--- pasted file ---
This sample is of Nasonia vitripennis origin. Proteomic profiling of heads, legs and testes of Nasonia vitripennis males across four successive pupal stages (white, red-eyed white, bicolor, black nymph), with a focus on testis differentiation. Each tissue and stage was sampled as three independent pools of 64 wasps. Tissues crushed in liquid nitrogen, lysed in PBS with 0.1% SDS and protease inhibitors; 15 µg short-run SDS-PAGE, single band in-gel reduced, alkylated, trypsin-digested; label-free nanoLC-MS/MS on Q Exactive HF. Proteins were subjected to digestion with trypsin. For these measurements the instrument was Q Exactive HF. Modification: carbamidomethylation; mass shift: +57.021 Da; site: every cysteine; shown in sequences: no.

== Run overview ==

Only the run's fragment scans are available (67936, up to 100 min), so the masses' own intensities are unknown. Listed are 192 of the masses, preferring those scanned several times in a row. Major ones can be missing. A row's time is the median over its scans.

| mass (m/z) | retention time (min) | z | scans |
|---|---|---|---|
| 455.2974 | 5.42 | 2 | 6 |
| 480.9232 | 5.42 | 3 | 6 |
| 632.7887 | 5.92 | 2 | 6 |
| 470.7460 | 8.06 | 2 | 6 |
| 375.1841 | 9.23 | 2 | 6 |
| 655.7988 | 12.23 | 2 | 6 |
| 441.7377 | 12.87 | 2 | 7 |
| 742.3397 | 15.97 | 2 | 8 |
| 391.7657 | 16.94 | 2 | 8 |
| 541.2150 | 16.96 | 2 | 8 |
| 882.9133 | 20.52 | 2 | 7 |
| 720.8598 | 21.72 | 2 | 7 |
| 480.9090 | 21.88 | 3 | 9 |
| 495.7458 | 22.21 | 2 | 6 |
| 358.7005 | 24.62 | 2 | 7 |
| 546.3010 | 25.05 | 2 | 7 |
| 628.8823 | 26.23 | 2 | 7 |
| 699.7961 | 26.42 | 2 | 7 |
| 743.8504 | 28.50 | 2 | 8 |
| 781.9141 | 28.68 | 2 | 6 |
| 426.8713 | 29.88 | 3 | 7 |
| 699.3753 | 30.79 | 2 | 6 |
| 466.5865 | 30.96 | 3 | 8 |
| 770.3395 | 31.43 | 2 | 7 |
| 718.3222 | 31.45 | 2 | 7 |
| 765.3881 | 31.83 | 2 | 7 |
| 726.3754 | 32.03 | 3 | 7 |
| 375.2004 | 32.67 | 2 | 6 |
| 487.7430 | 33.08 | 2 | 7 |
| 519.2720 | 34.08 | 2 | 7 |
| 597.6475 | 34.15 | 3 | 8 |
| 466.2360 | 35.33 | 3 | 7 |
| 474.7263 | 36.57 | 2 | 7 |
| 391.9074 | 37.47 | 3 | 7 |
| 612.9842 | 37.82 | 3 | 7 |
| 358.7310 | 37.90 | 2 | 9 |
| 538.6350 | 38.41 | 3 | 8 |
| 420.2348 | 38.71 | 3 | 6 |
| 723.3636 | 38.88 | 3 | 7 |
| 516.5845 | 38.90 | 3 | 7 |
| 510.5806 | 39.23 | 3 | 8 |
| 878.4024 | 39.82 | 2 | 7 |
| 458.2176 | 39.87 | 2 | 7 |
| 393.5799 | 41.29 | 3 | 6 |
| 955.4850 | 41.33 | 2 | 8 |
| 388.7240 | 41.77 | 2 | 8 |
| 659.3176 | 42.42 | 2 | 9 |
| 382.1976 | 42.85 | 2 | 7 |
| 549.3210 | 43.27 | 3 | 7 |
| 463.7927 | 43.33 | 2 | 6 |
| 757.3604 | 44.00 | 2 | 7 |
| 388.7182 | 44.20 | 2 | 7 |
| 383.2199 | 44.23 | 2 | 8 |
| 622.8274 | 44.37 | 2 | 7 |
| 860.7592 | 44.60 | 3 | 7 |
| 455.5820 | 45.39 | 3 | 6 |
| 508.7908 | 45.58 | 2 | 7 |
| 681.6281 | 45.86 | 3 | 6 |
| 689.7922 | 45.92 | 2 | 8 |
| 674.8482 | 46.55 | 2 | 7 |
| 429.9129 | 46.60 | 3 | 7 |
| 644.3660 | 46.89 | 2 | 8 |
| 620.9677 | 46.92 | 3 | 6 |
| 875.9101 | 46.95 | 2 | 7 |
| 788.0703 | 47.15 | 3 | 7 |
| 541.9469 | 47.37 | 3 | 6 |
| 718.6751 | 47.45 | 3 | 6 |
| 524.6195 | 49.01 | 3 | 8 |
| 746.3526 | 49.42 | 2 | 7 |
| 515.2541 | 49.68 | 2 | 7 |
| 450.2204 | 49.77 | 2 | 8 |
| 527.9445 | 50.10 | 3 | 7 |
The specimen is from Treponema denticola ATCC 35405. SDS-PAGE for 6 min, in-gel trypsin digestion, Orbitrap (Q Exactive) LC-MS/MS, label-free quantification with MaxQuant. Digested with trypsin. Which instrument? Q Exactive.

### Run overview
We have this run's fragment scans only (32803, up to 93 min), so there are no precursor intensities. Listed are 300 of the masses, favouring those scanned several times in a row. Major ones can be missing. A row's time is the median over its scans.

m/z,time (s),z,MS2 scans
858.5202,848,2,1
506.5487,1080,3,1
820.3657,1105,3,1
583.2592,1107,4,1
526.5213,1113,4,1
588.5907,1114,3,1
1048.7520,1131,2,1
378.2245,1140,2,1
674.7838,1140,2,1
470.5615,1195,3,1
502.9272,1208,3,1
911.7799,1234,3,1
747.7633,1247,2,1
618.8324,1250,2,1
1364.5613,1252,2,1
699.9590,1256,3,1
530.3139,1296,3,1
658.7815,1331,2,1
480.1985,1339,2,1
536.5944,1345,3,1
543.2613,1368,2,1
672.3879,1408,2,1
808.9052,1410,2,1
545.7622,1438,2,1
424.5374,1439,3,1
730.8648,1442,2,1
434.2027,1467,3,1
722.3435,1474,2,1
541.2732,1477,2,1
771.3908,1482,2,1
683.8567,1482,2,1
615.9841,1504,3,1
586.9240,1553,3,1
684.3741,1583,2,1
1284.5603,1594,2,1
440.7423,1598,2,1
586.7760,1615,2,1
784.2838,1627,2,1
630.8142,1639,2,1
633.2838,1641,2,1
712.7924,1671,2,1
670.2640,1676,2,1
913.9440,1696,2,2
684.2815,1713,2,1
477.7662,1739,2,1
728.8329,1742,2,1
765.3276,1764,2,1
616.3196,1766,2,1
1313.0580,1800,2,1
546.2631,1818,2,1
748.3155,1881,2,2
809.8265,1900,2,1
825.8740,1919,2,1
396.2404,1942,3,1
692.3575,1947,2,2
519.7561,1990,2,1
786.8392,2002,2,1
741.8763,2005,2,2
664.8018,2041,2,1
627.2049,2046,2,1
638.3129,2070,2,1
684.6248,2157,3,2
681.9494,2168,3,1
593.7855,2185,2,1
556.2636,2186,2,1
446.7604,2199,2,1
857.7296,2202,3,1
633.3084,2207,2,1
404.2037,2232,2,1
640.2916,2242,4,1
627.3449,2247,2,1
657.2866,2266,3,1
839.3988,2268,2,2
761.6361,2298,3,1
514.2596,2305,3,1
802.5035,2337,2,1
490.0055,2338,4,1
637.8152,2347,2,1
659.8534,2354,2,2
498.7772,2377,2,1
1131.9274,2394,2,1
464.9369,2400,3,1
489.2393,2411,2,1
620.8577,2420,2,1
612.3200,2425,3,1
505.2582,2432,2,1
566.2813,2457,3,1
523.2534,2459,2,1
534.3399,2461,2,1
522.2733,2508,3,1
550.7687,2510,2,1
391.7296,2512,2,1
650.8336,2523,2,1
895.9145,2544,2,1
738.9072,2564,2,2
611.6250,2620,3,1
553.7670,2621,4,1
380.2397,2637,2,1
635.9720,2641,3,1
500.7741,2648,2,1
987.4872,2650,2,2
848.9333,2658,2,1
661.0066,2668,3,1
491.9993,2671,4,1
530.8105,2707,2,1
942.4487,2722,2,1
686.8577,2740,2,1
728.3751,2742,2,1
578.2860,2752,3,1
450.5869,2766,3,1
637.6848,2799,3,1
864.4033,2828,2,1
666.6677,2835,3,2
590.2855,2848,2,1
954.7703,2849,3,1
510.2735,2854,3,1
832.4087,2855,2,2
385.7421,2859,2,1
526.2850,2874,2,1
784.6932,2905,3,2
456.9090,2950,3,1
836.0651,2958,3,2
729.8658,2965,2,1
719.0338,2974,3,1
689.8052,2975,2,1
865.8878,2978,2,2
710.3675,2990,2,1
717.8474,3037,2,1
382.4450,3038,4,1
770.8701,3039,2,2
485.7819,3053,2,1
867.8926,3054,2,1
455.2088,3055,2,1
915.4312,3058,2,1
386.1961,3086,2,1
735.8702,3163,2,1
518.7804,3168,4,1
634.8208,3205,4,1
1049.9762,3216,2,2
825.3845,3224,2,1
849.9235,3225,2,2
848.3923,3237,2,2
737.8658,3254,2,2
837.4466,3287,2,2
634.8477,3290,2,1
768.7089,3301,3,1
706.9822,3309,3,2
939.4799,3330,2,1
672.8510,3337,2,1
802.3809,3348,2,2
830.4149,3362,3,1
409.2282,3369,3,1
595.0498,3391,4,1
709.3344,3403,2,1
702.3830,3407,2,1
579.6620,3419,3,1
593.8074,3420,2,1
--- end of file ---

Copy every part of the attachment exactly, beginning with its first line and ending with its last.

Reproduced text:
This sample is of Nasonia vitripennis origin. Proteomic profiling of heads, legs and testes of Nasonia vitripennis males across four successive pupal stages (white, red-eyed white, bicolor, black nymph), with a focus on testis differentiation. Each tissue and stage was sampled as three independent pools of 64 wasps. Tissues crushed in liquid nitrogen, lysed in PBS with 0.1% SDS and protease inhibitors; 15 µg short-run SDS-PAGE, single band in-gel reduced, alkylated, trypsin-digested; label-free nanoLC-MS/MS on Q Exactive HF. Proteins were subjected to digestion with trypsin. For these measurements the instrument was Q Exactive HF. Modification: carbamidomethylation; mass shift: +57.021 Da; site: every cysteine; shown in sequences: no.

== Run overview ==

Only the run's fragment scans are available (67936, up to 100 min), so the masses' own intensities are unknown. Listed are 192 of the masses, preferring those scanned several times in a row. Major ones can be missing. A row's time is the median over its scans.

| mass (m/z) | retention time (min) | z | scans |
|---|---|---|---|
| 455.2974 | 5.42 | 2 | 6 |
| 480.9232 | 5.42 | 3 | 6 |
| 632.7887 | 5.92 | 2 | 6 |
| 470.7460 | 8.06 | 2 | 6 |
| 375.1841 | 9.23 | 2 | 6 |
| 655.7988 | 12.23 | 2 | 6 |
| 441.7377 | 12.87 | 2 | 7 |
| 742.3397 | 15.97 | 2 | 8 |
| 391.7657 | 16.94 | 2 | 8 |
| 541.2150 | 16.96 | 2 | 8 |
| 882.9133 | 20.52 | 2 | 7 |
| 720.8598 | 21.72 | 2 | 7 |
| 480.9090 | 21.88 | 3 | 9 |
| 495.7458 | 22.21 | 2 | 6 |
| 358.7005 | 24.62 | 2 | 7 |
| 546.3010 | 25.05 | 2 | 7 |
| 628.8823 | 26.23 | 2 | 7 |
| 699.7961 | 26.42 | 2 | 7 |
| 743.8504 | 28.50 | 2 | 8 |
| 781.9141 | 28.68 | 2 | 6 |
| 426.8713 | 29.88 | 3 | 7 |
| 699.3753 | 30.79 | 2 | 6 |
| 466.5865 | 30.96 | 3 | 8 |
| 770.3395 | 31.43 | 2 | 7 |
| 718.3222 | 31.45 | 2 | 7 |
| 765.3881 | 31.83 | 2 | 7 |
| 726.3754 | 32.03 | 3 | 7 |
| 375.2004 | 32.67 | 2 | 6 |
| 487.7430 | 33.08 | 2 | 7 |
| 519.2720 | 34.08 | 2 | 7 |
| 597.6475 | 34.15 | 3 | 8 |
| 466.2360 | 35.33 | 3 | 7 |
| 474.7263 | 36.57 | 2 | 7 |
| 391.9074 | 37.47 | 3 | 7 |
| 612.9842 | 37.82 | 3 | 7 |
| 358.7310 | 37.90 | 2 | 9 |
| 538.6350 | 38.41 | 3 | 8 |
| 420.2348 | 38.71 | 3 | 6 |
| 723.3636 | 38.88 | 3 | 7 |
| 516.5845 | 38.90 | 3 | 7 |
| 510.5806 | 39.23 | 3 | 8 |
| 878.4024 | 39.82 | 2 | 7 |
| 458.2176 | 39.87 | 2 | 7 |
| 393.5799 | 41.29 | 3 | 6 |
| 955.4850 | 41.33 | 2 | 8 |
| 388.7240 | 41.77 | 2 | 8 |
| 659.3176 | 42.42 | 2 | 9 |
| 382.1976 | 42.85 | 2 | 7 |
| 549.3210 | 43.27 | 3 | 7 |
| 463.7927 | 43.33 | 2 | 6 |
| 757.3604 | 44.00 | 2 | 7 |
| 388.7182 | 44.20 | 2 | 7 |
| 383.2199 | 44.23 | 2 | 8 |
| 622.8274 | 44.37 | 2 | 7 |
| 860.7592 | 44.60 | 3 | 7 |
| 455.5820 | 45.39 | 3 | 6 |
| 508.7908 | 45.58 | 2 | 7 |
| 681.6281 | 45.86 | 3 | 6 |
| 689.7922 | 45.92 | 2 | 8 |
| 674.8482 | 46.55 | 2 | 7 |
| 429.9129 | 46.60 | 3 | 7 |
| 644.3660 | 46.89 | 2 | 8 |
| 620.9677 | 46.92 | 3 | 6 |
| 875.9101 | 46.95 | 2 | 7 |
| 788.0703 | 47.15 | 3 | 7 |
| 541.9469 | 47.37 | 3 | 6 |
| 718.6751 | 47.45 | 3 | 6 |
| 524.6195 | 49.01 | 3 | 8 |
| 746.3526 | 49.42 | 2 | 7 |
| 515.2541 | 49.68 | 2 | 7 |
| 450.2204 | 49.77 | 2 | 8 |
| 527.9445 | 50.10 | 3 | 7 |
The specimen is from Treponema denticola ATCC 35405. SDS-PAGE for 6 min, in-gel trypsin digestion, Orbitrap (Q Exactive) LC-MS/MS, label-free quantification with MaxQuant. Digested with trypsin. Which instrument? Q Exactive.

### Run overview
We have this run's fragment scans only (32803, up to 93 min), so there are no precursor intensities. Listed are 300 of the masses, favouring those scanned several times in a row. Major ones can be missing. A row's time is the median over its scans.

m/z,time (s),z,MS2 scans
858.5202,848,2,1
506.5487,1080,3,1
820.3657,1105,3,1
583.2592,1107,4,1
526.5213,1113,4,1
588.5907,1114,3,1
1048.7520,1131,2,1
378.2245,1140,2,1
674.7838,1140,2,1
470.5615,1195,3,1
502.9272,1208,3,1
911.7799,1234,3,1
747.7633,1247,2,1
618.8324,1250,2,1
1364.5613,1252,2,1
699.9590,1256,3,1
530.3139,1296,3,1
658.7815,1331,2,1
480.1985,1339,2,1
536.5944,1345,3,1
543.2613,1368,2,1
672.3879,1408,2,1
808.9052,1410,2,1
545.7622,1438,2,1
424.5374,1439,3,1
730.8648,1442,2,1
434.2027,1467,3,1
722.3435,1474,2,1
541.2732,1477,2,1
771.3908,1482,2,1
683.8567,1482,2,1
615.9841,1504,3,1
586.9240,1553,3,1
684.3741,1583,2,1
1284.5603,1594,2,1
440.7423,1598,2,1
586.7760,1615,2,1
784.2838,1627,2,1
630.8142,1639,2,1
633.2838,1641,2,1
712.7924,1671,2,1
670.2640,1676,2,1
913.9440,1696,2,2
684.2815,1713,2,1
477.7662,1739,2,1
728.8329,1742,2,1
765.3276,1764,2,1
616.3196,1766,2,1
1313.0580,1800,2,1
546.2631,1818,2,1
748.3155,1881,2,2
809.8265,1900,2,1
825.8740,1919,2,1
396.2404,1942,3,1
692.3575,1947,2,2
519.7561,1990,2,1
786.8392,2002,2,1
741.8763,2005,2,2
664.8018,2041,2,1
627.2049,2046,2,1
638.3129,2070,2,1
684.6248,2157,3,2
681.9494,2168,3,1
593.7855,2185,2,1
556.2636,2186,2,1
446.7604,2199,2,1
857.7296,2202,3,1
633.3084,2207,2,1
404.2037,2232,2,1
640.2916,2242,4,1
627.3449,2247,2,1
657.2866,2266,3,1
839.3988,2268,2,2
761.6361,2298,3,1
514.2596,2305,3,1
802.5035,2337,2,1
490.0055,2338,4,1
637.8152,2347,2,1
659.8534,2354,2,2
498.7772,2377,2,1
1131.9274,2394,2,1
464.9369,2400,3,1
489.2393,2411,2,1
620.8577,2420,2,1
612.3200,2425,3,1
505.2582,2432,2,1
566.2813,2457,3,1
523.2534,2459,2,1
534.3399,2461,2,1
522.2733,2508,3,1
550.7687,2510,2,1
391.7296,2512,2,1
650.8336,2523,2,1
895.9145,2544,2,1
738.9072,2564,2,2
611.6250,2620,3,1
553.7670,2621,4,1
380.2397,2637,2,1
635.9720,2641,3,1
500.7741,2648,2,1
987.4872,2650,2,2
848.9333,2658,2,1
661.0066,2668,3,1
491.9993,2671,4,1
530.8105,2707,2,1
942.4487,2722,2,1
686.8577,2740,2,1
728.3751,2742,2,1
578.2860,2752,3,1
450.5869,2766,3,1
637.6848,2799,3,1
864.4033,2828,2,1
666.6677,2835,3,2
590.2855,2848,2,1
954.7703,2849,3,1
510.2735,2854,3,1
832.4087,2855,2,2
385.7421,2859,2,1
526.2850,2874,2,1
784.6932,2905,3,2
456.9090,2950,3,1
836.0651,2958,3,2
729.8658,2965,2,1
719.0338,2974,3,1
689.8052,2975,2,1
865.8878,2978,2,2
710.3675,2990,2,1
717.8474,3037,2,1
382.4450,3038,4,1
770.8701,3039,2,2
485.7819,3053,2,1
867.8926,3054,2,1
455.2088,3055,2,1
915.4312,3058,2,1
386.1961,3086,2,1
735.8702,3163,2,1
518.7804,3168,4,1
634.8208,3205,4,1
1049.9762,3216,2,2
825.3845,3224,2,1
849.9235,3225,2,2
848.3923,3237,2,2
737.8658,3254,2,2
837.4466,3287,2,2
634.8477,3290,2,1
768.7089,3301,3,1
706.9822,3309,3,2
939.4799,3330,2,1
672.8510,3337,2,1
802.3809,3348,2,2
830.4149,3362,3,1
409.2282,3369,3,1
595.0498,3391,4,1
709.3344,3403,2,1
702.3830,3407,2,1
579.6620,3419,3,1
593.8074,3420,2,1